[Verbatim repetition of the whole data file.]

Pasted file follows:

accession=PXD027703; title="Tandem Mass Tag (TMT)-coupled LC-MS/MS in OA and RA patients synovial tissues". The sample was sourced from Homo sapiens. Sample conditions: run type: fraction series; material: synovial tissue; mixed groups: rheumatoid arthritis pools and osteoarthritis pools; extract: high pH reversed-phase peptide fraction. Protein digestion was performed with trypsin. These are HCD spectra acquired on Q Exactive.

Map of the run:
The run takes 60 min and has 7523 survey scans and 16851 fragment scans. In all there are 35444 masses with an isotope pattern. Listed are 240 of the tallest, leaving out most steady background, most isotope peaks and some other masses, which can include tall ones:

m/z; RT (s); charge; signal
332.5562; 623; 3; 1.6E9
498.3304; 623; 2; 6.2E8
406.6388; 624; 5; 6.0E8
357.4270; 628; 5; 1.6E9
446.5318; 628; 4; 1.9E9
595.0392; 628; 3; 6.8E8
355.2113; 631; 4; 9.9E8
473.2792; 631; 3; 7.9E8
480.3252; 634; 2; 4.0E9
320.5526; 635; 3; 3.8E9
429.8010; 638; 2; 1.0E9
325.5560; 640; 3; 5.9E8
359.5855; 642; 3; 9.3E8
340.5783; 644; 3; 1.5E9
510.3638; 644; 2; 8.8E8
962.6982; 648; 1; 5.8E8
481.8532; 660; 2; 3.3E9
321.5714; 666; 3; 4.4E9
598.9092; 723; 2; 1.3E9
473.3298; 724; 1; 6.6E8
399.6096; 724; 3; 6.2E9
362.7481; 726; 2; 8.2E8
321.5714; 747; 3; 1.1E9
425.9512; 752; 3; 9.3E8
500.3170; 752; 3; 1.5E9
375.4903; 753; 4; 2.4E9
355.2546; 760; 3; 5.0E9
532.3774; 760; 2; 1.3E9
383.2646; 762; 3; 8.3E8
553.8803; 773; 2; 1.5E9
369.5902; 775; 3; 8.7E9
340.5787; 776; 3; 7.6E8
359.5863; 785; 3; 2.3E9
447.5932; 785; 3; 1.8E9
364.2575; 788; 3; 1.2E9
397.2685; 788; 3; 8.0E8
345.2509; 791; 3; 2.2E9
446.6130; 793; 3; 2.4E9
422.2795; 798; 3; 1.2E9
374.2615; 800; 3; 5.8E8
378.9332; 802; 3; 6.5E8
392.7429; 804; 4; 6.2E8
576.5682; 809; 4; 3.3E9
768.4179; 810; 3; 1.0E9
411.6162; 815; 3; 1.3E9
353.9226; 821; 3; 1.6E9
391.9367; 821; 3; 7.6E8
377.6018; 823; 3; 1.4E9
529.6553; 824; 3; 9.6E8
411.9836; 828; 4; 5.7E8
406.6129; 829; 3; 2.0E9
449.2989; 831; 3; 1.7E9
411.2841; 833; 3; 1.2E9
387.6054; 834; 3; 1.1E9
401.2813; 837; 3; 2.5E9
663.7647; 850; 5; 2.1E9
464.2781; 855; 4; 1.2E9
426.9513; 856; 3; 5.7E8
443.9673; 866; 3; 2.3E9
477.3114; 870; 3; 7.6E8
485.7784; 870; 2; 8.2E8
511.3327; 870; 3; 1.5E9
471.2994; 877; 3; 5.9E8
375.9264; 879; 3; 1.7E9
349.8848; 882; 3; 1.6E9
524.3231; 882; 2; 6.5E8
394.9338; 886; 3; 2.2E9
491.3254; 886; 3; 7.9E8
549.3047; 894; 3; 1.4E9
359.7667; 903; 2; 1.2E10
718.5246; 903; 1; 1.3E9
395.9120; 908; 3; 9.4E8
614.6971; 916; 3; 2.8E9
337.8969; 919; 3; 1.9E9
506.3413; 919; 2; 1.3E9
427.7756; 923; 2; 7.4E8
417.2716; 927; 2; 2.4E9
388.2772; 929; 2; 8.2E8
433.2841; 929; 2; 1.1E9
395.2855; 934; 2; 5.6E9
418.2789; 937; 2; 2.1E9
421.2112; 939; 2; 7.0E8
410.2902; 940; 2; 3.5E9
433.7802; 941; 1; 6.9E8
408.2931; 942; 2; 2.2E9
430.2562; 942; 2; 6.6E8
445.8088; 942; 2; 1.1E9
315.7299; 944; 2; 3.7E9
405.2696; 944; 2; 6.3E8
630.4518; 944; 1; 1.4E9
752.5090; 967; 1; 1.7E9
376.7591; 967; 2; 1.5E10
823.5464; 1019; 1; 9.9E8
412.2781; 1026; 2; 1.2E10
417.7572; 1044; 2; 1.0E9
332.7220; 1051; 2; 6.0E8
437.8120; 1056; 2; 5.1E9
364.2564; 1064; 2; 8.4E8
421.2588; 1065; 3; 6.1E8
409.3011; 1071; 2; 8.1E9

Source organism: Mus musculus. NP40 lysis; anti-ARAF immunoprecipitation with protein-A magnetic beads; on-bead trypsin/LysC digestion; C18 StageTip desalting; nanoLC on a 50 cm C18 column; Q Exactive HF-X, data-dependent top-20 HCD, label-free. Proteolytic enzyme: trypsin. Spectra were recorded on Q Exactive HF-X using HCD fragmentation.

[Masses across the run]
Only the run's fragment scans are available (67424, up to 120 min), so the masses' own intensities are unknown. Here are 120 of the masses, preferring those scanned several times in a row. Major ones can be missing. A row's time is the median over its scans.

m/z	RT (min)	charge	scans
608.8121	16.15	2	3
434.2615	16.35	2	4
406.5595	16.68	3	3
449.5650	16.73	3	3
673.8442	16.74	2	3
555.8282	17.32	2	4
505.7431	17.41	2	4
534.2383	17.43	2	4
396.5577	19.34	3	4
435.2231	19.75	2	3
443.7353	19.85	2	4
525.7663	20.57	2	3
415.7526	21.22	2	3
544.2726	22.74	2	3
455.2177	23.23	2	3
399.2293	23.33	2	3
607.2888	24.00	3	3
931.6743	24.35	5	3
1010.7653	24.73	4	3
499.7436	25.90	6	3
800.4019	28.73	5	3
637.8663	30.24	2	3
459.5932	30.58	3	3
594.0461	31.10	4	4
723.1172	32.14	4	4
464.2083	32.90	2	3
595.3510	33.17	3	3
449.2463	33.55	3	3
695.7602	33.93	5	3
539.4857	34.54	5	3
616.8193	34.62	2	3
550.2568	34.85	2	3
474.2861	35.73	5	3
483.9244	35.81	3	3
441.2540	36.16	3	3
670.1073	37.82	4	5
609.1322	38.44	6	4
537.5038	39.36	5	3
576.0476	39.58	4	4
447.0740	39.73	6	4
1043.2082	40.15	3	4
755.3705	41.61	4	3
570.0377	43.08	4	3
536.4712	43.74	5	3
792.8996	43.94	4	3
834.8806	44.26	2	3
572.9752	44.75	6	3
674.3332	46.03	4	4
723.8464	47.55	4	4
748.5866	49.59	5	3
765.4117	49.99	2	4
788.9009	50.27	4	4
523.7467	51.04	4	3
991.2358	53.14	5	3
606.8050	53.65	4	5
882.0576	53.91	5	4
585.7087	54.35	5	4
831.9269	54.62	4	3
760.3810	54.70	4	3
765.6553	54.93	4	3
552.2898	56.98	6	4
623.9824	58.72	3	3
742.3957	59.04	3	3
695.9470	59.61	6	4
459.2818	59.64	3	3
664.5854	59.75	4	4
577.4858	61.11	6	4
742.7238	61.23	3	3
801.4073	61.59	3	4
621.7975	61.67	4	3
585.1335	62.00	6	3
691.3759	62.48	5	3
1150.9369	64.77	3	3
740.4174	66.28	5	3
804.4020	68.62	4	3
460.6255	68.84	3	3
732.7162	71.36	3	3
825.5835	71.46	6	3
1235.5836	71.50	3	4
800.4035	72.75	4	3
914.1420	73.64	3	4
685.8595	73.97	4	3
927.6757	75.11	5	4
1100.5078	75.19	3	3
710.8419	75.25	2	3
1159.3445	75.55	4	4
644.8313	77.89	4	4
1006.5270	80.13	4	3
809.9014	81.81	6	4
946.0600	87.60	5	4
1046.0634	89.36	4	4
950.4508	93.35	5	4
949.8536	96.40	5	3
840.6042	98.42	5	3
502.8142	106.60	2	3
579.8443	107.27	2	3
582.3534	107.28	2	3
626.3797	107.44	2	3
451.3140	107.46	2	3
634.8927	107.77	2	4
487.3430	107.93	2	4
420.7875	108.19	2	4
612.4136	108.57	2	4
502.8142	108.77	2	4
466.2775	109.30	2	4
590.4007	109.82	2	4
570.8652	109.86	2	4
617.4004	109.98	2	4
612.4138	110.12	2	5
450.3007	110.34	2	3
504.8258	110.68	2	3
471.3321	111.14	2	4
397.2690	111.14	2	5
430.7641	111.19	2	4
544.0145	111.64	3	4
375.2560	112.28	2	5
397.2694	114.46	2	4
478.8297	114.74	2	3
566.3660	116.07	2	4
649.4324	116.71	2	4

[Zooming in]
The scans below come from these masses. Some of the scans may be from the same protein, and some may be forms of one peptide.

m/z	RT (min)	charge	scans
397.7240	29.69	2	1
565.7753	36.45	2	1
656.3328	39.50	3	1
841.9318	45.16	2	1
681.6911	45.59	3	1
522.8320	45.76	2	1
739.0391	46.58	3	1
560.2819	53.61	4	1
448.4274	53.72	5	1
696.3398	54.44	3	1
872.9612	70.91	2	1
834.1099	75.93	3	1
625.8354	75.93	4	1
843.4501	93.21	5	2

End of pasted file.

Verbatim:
accession=PXD027703; title="Tandem Mass Tag (TMT)-coupled LC-MS/MS in OA and RA patients synovial tissues". The sample was sourced from Homo sapiens. Sample conditions: run type: fraction series; material: synovial tissue; mixed groups: rheumatoid arthritis pools and osteoarthritis pools; extract: high pH reversed-phase peptide fraction. Protein digestion was performed with trypsin. These are HCD spectra acquired on Q Exactive.

Map of the run:
The run takes 60 min and has 7523 survey scans and 16851 fragment scans. In all there are 35444 masses with an isotope pattern. Listed are 240 of the tallest, leaving out most steady background, most isotope peaks and some other masses, which can include tall ones:

m/z; RT (s); charge; signal
332.5562; 623; 3; 1.6E9
498.3304; 623; 2; 6.2E8
406.6388; 624; 5; 6.0E8
357.4270; 628; 5; 1.6E9
446.5318; 628; 4; 1.9E9
595.0392; 628; 3; 6.8E8
355.2113; 631; 4; 9.9E8
473.2792; 631; 3; 7.9E8
480.3252; 634; 2; 4.0E9
320.5526; 635; 3; 3.8E9
429.8010; 638; 2; 1.0E9
325.5560; 640; 3; 5.9E8
359.5855; 642; 3; 9.3E8
340.5783; 644; 3; 1.5E9
510.3638; 644; 2; 8.8E8
962.6982; 648; 1; 5.8E8
481.8532; 660; 2; 3.3E9
321.5714; 666; 3; 4.4E9
598.9092; 723; 2; 1.3E9
473.3298; 724; 1; 6.6E8
399.6096; 724; 3; 6.2E9
362.7481; 726; 2; 8.2E8
321.5714; 747; 3; 1.1E9
425.9512; 752; 3; 9.3E8
500.3170; 752; 3; 1.5E9
375.4903; 753; 4; 2.4E9
355.2546; 760; 3; 5.0E9
532.3774; 760; 2; 1.3E9
383.2646; 762; 3; 8.3E8
553.8803; 773; 2; 1.5E9
369.5902; 775; 3; 8.7E9
340.5787; 776; 3; 7.6E8
359.5863; 785; 3; 2.3E9
447.5932; 785; 3; 1.8E9
364.2575; 788; 3; 1.2E9
397.2685; 788; 3; 8.0E8
345.2509; 791; 3; 2.2E9
446.6130; 793; 3; 2.4E9
422.2795; 798; 3; 1.2E9
374.2615; 800; 3; 5.8E8
378.9332; 802; 3; 6.5E8
392.7429; 804; 4; 6.2E8
576.5682; 809; 4; 3.3E9
768.4179; 810; 3; 1.0E9
411.6162; 815; 3; 1.3E9
353.9226; 821; 3; 1.6E9
391.9367; 821; 3; 7.6E8
377.6018; 823; 3; 1.4E9
529.6553; 824; 3; 9.6E8
411.9836; 828; 4; 5.7E8
406.6129; 829; 3; 2.0E9
449.2989; 831; 3; 1.7E9
411.2841; 833; 3; 1.2E9
387.6054; 834; 3; 1.1E9
401.2813; 837; 3; 2.5E9
663.7647; 850; 5; 2.1E9
464.2781; 855; 4; 1.2E9
426.9513; 856; 3; 5.7E8
443.9673; 866; 3; 2.3E9
477.3114; 870; 3; 7.6E8
485.7784; 870; 2; 8.2E8
511.3327; 870; 3; 1.5E9
471.2994; 877; 3; 5.9E8
375.9264; 879; 3; 1.7E9
349.8848; 882; 3; 1.6E9
524.3231; 882; 2; 6.5E8
394.9338; 886; 3; 2.2E9
491.3254; 886; 3; 7.9E8
549.3047; 894; 3; 1.4E9
359.7667; 903; 2; 1.2E10
718.5246; 903; 1; 1.3E9
395.9120; 908; 3; 9.4E8
614.6971; 916; 3; 2.8E9
337.8969; 919; 3; 1.9E9
506.3413; 919; 2; 1.3E9
427.7756; 923; 2; 7.4E8
417.2716; 927; 2; 2.4E9
388.2772; 929; 2; 8.2E8
433.2841; 929; 2; 1.1E9
395.2855; 934; 2; 5.6E9
418.2789; 937; 2; 2.1E9
421.2112; 939; 2; 7.0E8
410.2902; 940; 2; 3.5E9
433.7802; 941; 1; 6.9E8
408.2931; 942; 2; 2.2E9
430.2562; 942; 2; 6.6E8
445.8088; 942; 2; 1.1E9
315.7299; 944; 2; 3.7E9
405.2696; 944; 2; 6.3E8
630.4518; 944; 1; 1.4E9
752.5090; 967; 1; 1.7E9
376.7591; 967; 2; 1.5E10
823.5464; 1019; 1; 9.9E8
412.2781; 1026; 2; 1.2E10
417.7572; 1044; 2; 1.0E9
332.7220; 1051; 2; 6.0E8
437.8120; 1056; 2; 5.1E9
364.2564; 1064; 2; 8.4E8
421.2588; 1065; 3; 6.1E8
409.3011; 1071; 2; 8.1E9

Source organism: Mus musculus. NP40 lysis; anti-ARAF immunoprecipitation with protein-A magnetic beads; on-bead trypsin/LysC digestion; C18 StageTip desalting; nanoLC on a 50 cm C18 column; Q Exactive HF-X, data-dependent top-20 HCD, label-free. Proteolytic enzyme: trypsin. Spectra were recorded on Q Exactive HF-X using HCD fragmentation.

[Masses across the run]
Only the run's fragment scans are available (67424, up to 120 min), so the masses' own intensities are unknown. Here are 120 of the masses, preferring those scanned several times in a row. Major ones can be missing. A row's time is the median over its scans.

m/z	RT (min)	charge	scans
608.8121	16.15	2	3
434.2615	16.35	2	4
406.5595	16.68	3	3
449.5650	16.73	3	3
673.8442	16.74	2	3
555.8282	17.32	2	4
505.7431	17.41	2	4
534.2383	17.43	2	4
396.5577	19.34	3	4
435.2231	19.75	2	3
443.7353	19.85	2	4
525.7663	20.57	2	3
415.7526	21.22	2	3
544.2726	22.74	2	3
455.2177	23.23	2	3
399.2293	23.33	2	3
607.2888	24.00	3	3
931.6743	24.35	5	3
1010.7653	24.73	4	3
499.7436	25.90	6	3
800.4019	28.73	5	3
637.8663	30.24	2	3
459.5932	30.58	3	3
594.0461	31.10	4	4
723.1172	32.14	4	4
464.2083	32.90	2	3
595.3510	33.17	3	3
449.2463	33.55	3	3
695.7602	33.93	5	3
539.4857	34.54	5	3
616.8193	34.62	2	3
550.2568	34.85	2	3
474.2861	35.73	5	3
483.9244	35.81	3	3
441.2540	36.16	3	3
670.1073	37.82	4	5
609.1322	38.44	6	4
537.5038	39.36	5	3
576.0476	39.58	4	4
447.0740	39.73	6	4
1043.2082	40.15	3	4
755.3705	41.61	4	3
570.0377	43.08	4	3
536.4712	43.74	5	3
792.8996	43.94	4	3
834.8806	44.26	2	3
572.9752	44.75	6	3
674.3332	46.03	4	4
723.8464	47.55	4	4
748.5866	49.59	5	3
765.4117	49.99	2	4
788.9009	50.27	4	4
523.7467	51.04	4	3
991.2358	53.14	5	3
606.8050	53.65	4	5
882.0576	53.91	5	4
585.7087	54.35	5	4
831.9269	54.62	4	3
760.3810	54.70	4	3
765.6553	54.93	4	3
552.2898	56.98	6	4
623.9824	58.72	3	3
742.3957	59.04	3	3
695.9470	59.61	6	4
459.2818	59.64	3	3
664.5854	59.75	4	4
577.4858	61.11	6	4
742.7238	61.23	3	3
801.4073	61.59	3	4
621.7975	61.67	4	3
585.1335	62.00	6	3
691.3759	62.48	5	3
1150.9369	64.77	3	3
740.4174	66.28	5	3
804.4020	68.62	4	3
460.6255	68.84	3	3
732.7162	71.36	3	3
825.5835	71.46	6	3
1235.5836	71.50	3	4
800.4035	72.75	4	3
914.1420	73.64	3	4
685.8595	73.97	4	3
927.6757	75.11	5	4
1100.5078	75.19	3	3
710.8419	75.25	2	3
1159.3445	75.55	4	4
644.8313	77.89	4	4
1006.5270	80.13	4	3
809.9014	81.81	6	4
946.0600	87.60	5	4
1046.0634	89.36	4	4
950.4508	93.35	5	4
949.8536	96.40	5	3
840.6042	98.42	5	3
502.8142	106.60	2	3
579.8443	107.27	2	3
582.3534	107.28	2	3
626.3797	107.44	2	3
451.3140	107.46	2	3
634.8927	107.77	2	4
487.3430	107.93	2	4
420.7875	108.19	2	4
612.4136	108.57	2	4
502.8142	108.77	2	4
466.2775	109.30	2	4
590.4007	109.82	2	4
570.8652	109.86	2	4
617.4004	109.98	2	4
612.4138	110.12	2	5
450.3007	110.34	2	3
504.8258	110.68	2	3
471.3321	111.14	2	4
397.2690	111.14	2	5
430.7641	111.19	2	4
544.0145	111.64	3	4
375.2560	112.28	2	5
397.2694	114.46	2	4
478.8297	114.74	2	3
566.3660	116.07	2	4
649.4324	116.71	2	4

[Zooming in]
The scans below come from these masses. Some of the scans may be from the same protein, and some may be forms of one peptide.

m/z	RT (min)	charge	scans
397.7240	29.69	2	1
565.7753	36.45	2	1
656.3328	39.50	3	1
841.9318	45.16	2	1
681.6911	45.59	3	1
522.8320	45.76	2	1
739.0391	46.58	3	1
560.2819	53.61	4	1
448.4274	53.72	5	1
696.3398	54.44	3	1
872.9612	70.91	2	1
834.1099	75.93	3	1
625.8354	75.93	4	1
843.4501	93.21	5	2